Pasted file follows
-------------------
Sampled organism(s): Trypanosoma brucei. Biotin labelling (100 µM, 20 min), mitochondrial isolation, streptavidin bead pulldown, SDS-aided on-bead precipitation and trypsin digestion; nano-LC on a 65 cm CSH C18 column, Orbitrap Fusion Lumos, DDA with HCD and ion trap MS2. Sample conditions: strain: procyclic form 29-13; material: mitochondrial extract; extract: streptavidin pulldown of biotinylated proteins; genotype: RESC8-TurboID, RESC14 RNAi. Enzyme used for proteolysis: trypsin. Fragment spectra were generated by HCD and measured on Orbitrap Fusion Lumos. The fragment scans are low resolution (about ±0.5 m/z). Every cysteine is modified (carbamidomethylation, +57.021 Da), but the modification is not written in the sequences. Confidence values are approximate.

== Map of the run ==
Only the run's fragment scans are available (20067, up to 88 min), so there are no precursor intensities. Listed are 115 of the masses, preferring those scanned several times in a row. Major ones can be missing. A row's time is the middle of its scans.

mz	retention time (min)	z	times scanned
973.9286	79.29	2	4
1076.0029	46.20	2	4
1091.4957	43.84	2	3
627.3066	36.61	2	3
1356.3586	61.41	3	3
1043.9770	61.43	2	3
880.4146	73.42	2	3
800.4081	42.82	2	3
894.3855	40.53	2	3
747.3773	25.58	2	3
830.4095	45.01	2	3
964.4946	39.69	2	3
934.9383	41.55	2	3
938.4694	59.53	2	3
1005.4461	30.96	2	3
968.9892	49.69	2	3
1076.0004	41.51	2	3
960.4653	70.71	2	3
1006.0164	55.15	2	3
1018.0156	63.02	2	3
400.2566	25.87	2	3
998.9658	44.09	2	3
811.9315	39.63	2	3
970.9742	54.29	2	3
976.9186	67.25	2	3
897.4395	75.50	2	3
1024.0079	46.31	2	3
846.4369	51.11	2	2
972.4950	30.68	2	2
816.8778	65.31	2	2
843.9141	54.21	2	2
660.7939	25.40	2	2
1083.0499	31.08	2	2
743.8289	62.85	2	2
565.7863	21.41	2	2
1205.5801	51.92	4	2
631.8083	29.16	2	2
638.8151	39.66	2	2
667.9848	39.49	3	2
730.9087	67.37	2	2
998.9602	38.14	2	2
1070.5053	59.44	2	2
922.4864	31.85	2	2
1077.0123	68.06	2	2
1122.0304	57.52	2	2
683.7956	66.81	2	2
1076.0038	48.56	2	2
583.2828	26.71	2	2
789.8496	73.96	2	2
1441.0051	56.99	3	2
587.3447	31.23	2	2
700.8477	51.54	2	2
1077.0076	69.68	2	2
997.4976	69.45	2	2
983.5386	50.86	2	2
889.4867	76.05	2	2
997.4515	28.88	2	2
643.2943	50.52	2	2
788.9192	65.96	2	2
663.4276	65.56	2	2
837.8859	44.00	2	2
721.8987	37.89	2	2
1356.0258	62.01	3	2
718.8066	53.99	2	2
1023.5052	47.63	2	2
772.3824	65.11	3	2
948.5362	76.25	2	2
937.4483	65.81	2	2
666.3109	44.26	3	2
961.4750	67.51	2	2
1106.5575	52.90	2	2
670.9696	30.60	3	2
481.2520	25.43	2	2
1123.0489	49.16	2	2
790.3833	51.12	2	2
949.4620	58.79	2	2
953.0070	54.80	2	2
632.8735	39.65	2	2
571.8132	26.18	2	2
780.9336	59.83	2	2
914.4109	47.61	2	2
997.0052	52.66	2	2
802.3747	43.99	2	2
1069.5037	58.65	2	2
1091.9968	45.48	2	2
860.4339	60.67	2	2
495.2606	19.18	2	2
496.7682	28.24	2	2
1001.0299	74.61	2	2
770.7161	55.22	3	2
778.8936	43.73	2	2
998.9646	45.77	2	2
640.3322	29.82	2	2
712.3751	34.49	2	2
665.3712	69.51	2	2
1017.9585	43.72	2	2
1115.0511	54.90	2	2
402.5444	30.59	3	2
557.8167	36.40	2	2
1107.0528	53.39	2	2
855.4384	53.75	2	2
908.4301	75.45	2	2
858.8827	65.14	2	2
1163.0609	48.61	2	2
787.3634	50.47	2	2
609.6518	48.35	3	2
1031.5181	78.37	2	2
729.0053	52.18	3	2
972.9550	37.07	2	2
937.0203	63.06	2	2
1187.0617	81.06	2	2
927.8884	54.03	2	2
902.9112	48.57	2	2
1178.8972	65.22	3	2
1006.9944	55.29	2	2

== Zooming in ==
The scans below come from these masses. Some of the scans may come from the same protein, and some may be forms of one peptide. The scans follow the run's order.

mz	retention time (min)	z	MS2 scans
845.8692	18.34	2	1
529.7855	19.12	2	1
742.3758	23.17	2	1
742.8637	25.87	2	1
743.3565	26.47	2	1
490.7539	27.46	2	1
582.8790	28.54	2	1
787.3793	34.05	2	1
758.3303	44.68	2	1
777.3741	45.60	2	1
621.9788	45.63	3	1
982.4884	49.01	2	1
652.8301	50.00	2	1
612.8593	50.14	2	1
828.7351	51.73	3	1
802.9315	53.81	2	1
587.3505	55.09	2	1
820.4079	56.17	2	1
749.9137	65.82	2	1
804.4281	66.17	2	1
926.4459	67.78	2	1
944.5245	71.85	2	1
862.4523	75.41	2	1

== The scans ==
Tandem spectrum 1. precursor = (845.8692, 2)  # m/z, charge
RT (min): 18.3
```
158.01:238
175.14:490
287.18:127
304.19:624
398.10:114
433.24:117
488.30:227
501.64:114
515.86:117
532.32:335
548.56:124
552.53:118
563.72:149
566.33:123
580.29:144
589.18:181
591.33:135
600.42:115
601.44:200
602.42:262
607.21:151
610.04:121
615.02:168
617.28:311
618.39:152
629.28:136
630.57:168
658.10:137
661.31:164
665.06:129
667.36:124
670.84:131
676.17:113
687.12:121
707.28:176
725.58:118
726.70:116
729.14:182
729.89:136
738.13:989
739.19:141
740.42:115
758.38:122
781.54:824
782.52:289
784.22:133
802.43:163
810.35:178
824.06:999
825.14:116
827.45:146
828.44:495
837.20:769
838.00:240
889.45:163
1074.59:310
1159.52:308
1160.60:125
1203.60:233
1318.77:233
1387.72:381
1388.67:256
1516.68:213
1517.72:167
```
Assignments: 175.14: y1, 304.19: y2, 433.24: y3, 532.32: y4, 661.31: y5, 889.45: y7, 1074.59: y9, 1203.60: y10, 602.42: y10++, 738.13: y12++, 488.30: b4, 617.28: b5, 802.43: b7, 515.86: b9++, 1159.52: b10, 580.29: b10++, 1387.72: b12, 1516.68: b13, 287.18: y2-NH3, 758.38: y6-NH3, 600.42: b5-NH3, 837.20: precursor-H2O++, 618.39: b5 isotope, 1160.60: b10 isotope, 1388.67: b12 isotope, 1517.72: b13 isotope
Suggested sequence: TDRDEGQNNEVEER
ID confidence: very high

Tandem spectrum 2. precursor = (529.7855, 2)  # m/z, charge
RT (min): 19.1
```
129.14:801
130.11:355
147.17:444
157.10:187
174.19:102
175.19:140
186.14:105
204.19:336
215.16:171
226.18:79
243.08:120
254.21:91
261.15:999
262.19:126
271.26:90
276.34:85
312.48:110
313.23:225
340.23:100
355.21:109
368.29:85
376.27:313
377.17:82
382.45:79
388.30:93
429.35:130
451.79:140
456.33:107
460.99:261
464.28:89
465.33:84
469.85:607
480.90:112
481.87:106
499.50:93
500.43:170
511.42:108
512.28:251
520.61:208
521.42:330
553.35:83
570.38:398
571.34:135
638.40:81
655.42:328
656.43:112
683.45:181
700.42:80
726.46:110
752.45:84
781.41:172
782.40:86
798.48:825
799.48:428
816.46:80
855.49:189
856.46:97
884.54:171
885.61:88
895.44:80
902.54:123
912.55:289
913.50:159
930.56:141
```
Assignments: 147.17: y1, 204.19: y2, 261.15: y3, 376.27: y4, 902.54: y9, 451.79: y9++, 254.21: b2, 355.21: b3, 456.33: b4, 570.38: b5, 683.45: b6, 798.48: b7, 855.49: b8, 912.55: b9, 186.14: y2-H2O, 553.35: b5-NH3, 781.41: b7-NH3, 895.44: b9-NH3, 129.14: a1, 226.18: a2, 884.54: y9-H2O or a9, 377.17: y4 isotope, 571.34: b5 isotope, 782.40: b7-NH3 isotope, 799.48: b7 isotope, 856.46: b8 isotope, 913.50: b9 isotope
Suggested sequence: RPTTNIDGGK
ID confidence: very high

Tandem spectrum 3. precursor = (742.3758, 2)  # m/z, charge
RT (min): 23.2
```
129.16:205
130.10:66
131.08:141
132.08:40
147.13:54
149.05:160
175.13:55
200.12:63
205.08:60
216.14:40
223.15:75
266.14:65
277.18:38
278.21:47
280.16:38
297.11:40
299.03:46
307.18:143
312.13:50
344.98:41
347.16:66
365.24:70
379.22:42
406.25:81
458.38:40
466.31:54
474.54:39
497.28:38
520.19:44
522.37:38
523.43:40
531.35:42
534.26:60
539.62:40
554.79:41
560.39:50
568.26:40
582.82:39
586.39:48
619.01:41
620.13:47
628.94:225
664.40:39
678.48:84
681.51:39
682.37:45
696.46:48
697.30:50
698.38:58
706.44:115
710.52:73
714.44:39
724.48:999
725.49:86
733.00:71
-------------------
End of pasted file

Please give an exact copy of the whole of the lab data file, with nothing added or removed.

Sampled organism(s): Trypanosoma brucei. Biotin labelling (100 µM, 20 min), mitochondrial isolation, streptavidin bead pulldown, SDS-aided on-bead precipitation and trypsin digestion; nano-LC on a 65 cm CSH C18 column, Orbitrap Fusion Lumos, DDA with HCD and ion trap MS2. Sample conditions: strain: procyclic form 29-13; material: mitochondrial extract; extract: streptavidin pulldown of biotinylated proteins; genotype: RESC8-TurboID, RESC14 RNAi. Enzyme used for proteolysis: trypsin. Fragment spectra were generated by HCD and measured on Orbitrap Fusion Lumos. The fragment scans are low resolution (about ±0.5 m/z). Every cysteine is modified (carbamidomethylation, +57.021 Da), but the modification is not written in the sequences. Confidence values are approximate.

== Map of the run ==
Only the run's fragment scans are available (20067, up to 88 min), so there are no precursor intensities. Listed are 115 of the masses, preferring those scanned several times in a row. Major ones can be missing. A row's time is the middle of its scans.

mz	retention time (min)	z	times scanned
973.9286	79.29	2	4
1076.0029	46.20	2	4
1091.4957	43.84	2	3
627.3066	36.61	2	3
1356.3586	61.41	3	3
1043.9770	61.43	2	3
880.4146	73.42	2	3
800.4081	42.82	2	3
894.3855	40.53	2	3
747.3773	25.58	2	3
830.4095	45.01	2	3
964.4946	39.69	2	3
934.9383	41.55	2	3
938.4694	59.53	2	3
1005.4461	30.96	2	3
968.9892	49.69	2	3
1076.0004	41.51	2	3
960.4653	70.71	2	3
1006.0164	55.15	2	3
1018.0156	63.02	2	3
400.2566	25.87	2	3
998.9658	44.09	2	3
811.9315	39.63	2	3
970.9742	54.29	2	3
976.9186	67.25	2	3
897.4395	75.50	2	3
1024.0079	46.31	2	3
846.4369	51.11	2	2
972.4950	30.68	2	2
816.8778	65.31	2	2
843.9141	54.21	2	2
660.7939	25.40	2	2
1083.0499	31.08	2	2
743.8289	62.85	2	2
565.7863	21.41	2	2
1205.5801	51.92	4	2
631.8083	29.16	2	2
638.8151	39.66	2	2
667.9848	39.49	3	2
730.9087	67.37	2	2
998.9602	38.14	2	2
1070.5053	59.44	2	2
922.4864	31.85	2	2
1077.0123	68.06	2	2
1122.0304	57.52	2	2
683.7956	66.81	2	2
1076.0038	48.56	2	2
583.2828	26.71	2	2
789.8496	73.96	2	2
1441.0051	56.99	3	2
587.3447	31.23	2	2
700.8477	51.54	2	2
1077.0076	69.68	2	2
997.4976	69.45	2	2
983.5386	50.86	2	2
889.4867	76.05	2	2
997.4515	28.88	2	2
643.2943	50.52	2	2
788.9192	65.96	2	2
663.4276	65.56	2	2
837.8859	44.00	2	2
721.8987	37.89	2	2
1356.0258	62.01	3	2
718.8066	53.99	2	2
1023.5052	47.63	2	2
772.3824	65.11	3	2
948.5362	76.25	2	2
937.4483	65.81	2	2
666.3109	44.26	3	2
961.4750	67.51	2	2
1106.5575	52.90	2	2
670.9696	30.60	3	2
481.2520	25.43	2	2
1123.0489	49.16	2	2
790.3833	51.12	2	2
949.4620	58.79	2	2
953.0070	54.80	2	2
632.8735	39.65	2	2
571.8132	26.18	2	2
780.9336	59.83	2	2
914.4109	47.61	2	2
997.0052	52.66	2	2
802.3747	43.99	2	2
1069.5037	58.65	2	2
1091.9968	45.48	2	2
860.4339	60.67	2	2
495.2606	19.18	2	2
496.7682	28.24	2	2
1001.0299	74.61	2	2
770.7161	55.22	3	2
778.8936	43.73	2	2
998.9646	45.77	2	2
640.3322	29.82	2	2
712.3751	34.49	2	2
665.3712	69.51	2	2
1017.9585	43.72	2	2
1115.0511	54.90	2	2
402.5444	30.59	3	2
557.8167	36.40	2	2
1107.0528	53.39	2	2
855.4384	53.75	2	2
908.4301	75.45	2	2
858.8827	65.14	2	2
1163.0609	48.61	2	2
787.3634	50.47	2	2
609.6518	48.35	3	2
1031.5181	78.37	2	2
729.0053	52.18	3	2
972.9550	37.07	2	2
937.0203	63.06	2	2
1187.0617	81.06	2	2
927.8884	54.03	2	2
902.9112	48.57	2	2
1178.8972	65.22	3	2
1006.9944	55.29	2	2

== Zooming in ==
The scans below come from these masses. Some of the scans may come from the same protein, and some may be forms of one peptide. The scans follow the run's order.

mz	retention time (min)	z	MS2 scans
845.8692	18.34	2	1
529.7855	19.12	2	1
742.3758	23.17	2	1
742.8637	25.87	2	1
743.3565	26.47	2	1
490.7539	27.46	2	1
582.8790	28.54	2	1
787.3793	34.05	2	1
758.3303	44.68	2	1
777.3741	45.60	2	1
621.9788	45.63	3	1
982.4884	49.01	2	1
652.8301	50.00	2	1
612.8593	50.14	2	1
828.7351	51.73	3	1
802.9315	53.81	2	1
587.3505	55.09	2	1
820.4079	56.17	2	1
749.9137	65.82	2	1
804.4281	66.17	2	1
926.4459	67.78	2	1
944.5245	71.85	2	1
862.4523	75.41	2	1

== The scans ==
Tandem spectrum 1. precursor = (845.8692, 2)  # m/z, charge
RT (min): 18.3
```
158.01:238
175.14:490
287.18:127
304.19:624
398.10:114
433.24:117
488.30:227
501.64:114
515.86:117
532.32:335
548.56:124
552.53:118
563.72:149
566.33:123
580.29:144
589.18:181
591.33:135
600.42:115
601.44:200
602.42:262
607.21:151
610.04:121
615.02:168
617.28:311
618.39:152
629.28:136
630.57:168
658.10:137
661.31:164
665.06:129
667.36:124
670.84:131
676.17:113
687.12:121
707.28:176
725.58:118
726.70:116
729.14:182
729.89:136
738.13:989
739.19:141
740.42:115
758.38:122
781.54:824
782.52:289
784.22:133
802.43:163
810.35:178
824.06:999
825.14:116
827.45:146
828.44:495
837.20:769
838.00:240
889.45:163
1074.59:310
1159.52:308
1160.60:125
1203.60:233
1318.77:233
1387.72:381
1388.67:256
1516.68:213
1517.72:167
```
Assignments: 175.14: y1, 304.19: y2, 433.24: y3, 532.32: y4, 661.31: y5, 889.45: y7, 1074.59: y9, 1203.60: y10, 602.42: y10++, 738.13: y12++, 488.30: b4, 617.28: b5, 802.43: b7, 515.86: b9++, 1159.52: b10, 580.29: b10++, 1387.72: b12, 1516.68: b13, 287.18: y2-NH3, 758.38: y6-NH3, 600.42: b5-NH3, 837.20: precursor-H2O++, 618.39: b5 isotope, 1160.60: b10 isotope, 1388.67: b12 isotope, 1517.72: b13 isotope
Suggested sequence: TDRDEGQNNEVEER
ID confidence: very high

Tandem spectrum 2. precursor = (529.7855, 2)  # m/z, charge
RT (min): 19.1
```
129.14:801
130.11:355
147.17:444
157.10:187
174.19:102
175.19:140
186.14:105
204.19:336
215.16:171
226.18:79
243.08:120
254.21:91
261.15:999
262.19:126
271.26:90
276.34:85
312.48:110
313.23:225
340.23:100
355.21:109
368.29:85
376.27:313
377.17:82
382.45:79
388.30:93
429.35:130
451.79:140
456.33:107
460.99:261
464.28:89
465.33:84
469.85:607
480.90:112
481.87:106
499.50:93
500.43:170
511.42:108
512.28:251
520.61:208
521.42:330
553.35:83
570.38:398
571.34:135
638.40:81
655.42:328
656.43:112
683.45:181
700.42:80
726.46:110
752.45:84
781.41:172
782.40:86
798.48:825
799.48:428
816.46:80
855.49:189
856.46:97
884.54:171
885.61:88
895.44:80
902.54:123
912.55:289
913.50:159
930.56:141
```
Assignments: 147.17: y1, 204.19: y2, 261.15: y3, 376.27: y4, 902.54: y9, 451.79: y9++, 254.21: b2, 355.21: b3, 456.33: b4, 570.38: b5, 683.45: b6, 798.48: b7, 855.49: b8, 912.55: b9, 186.14: y2-H2O, 553.35: b5-NH3, 781.41: b7-NH3, 895.44: b9-NH3, 129.14: a1, 226.18: a2, 884.54: y9-H2O or a9, 377.17: y4 isotope, 571.34: b5 isotope, 782.40: b7-NH3 isotope, 799.48: b7 isotope, 856.46: b8 isotope, 913.50: b9 isotope
Suggested sequence: RPTTNIDGGK
ID confidence: very high

Tandem spectrum 3. precursor = (742.3758, 2)  # m/z, charge
RT (min): 23.2
```
129.16:205
130.10:66
131.08:141
132.08:40
147.13:54
149.05:160
175.13:55
200.12:63
205.08:60
216.14:40
223.15:75
266.14:65
277.18:38
278.21:47
280.16:38
297.11:40
299.03:46
307.18:143
312.13:50
344.98:41
347.16:66
365.24:70
379.22:42
406.25:81
458.38:40
466.31:54
474.54:39
497.28:38
520.19:44
522.37:38
523.43:40
531.35:42
534.26:60
539.62:40
554.79:41
560.39:50
568.26:40
582.82:39
586.39:48
619.01:41
620.13:47
628.94:225
664.40:39
678.48:84
681.51:39
682.37:45
696.46:48
697.30:50
698.38:58
706.44:115
710.52:73
714.44:39
724.48:999
725.49:86
733.00:71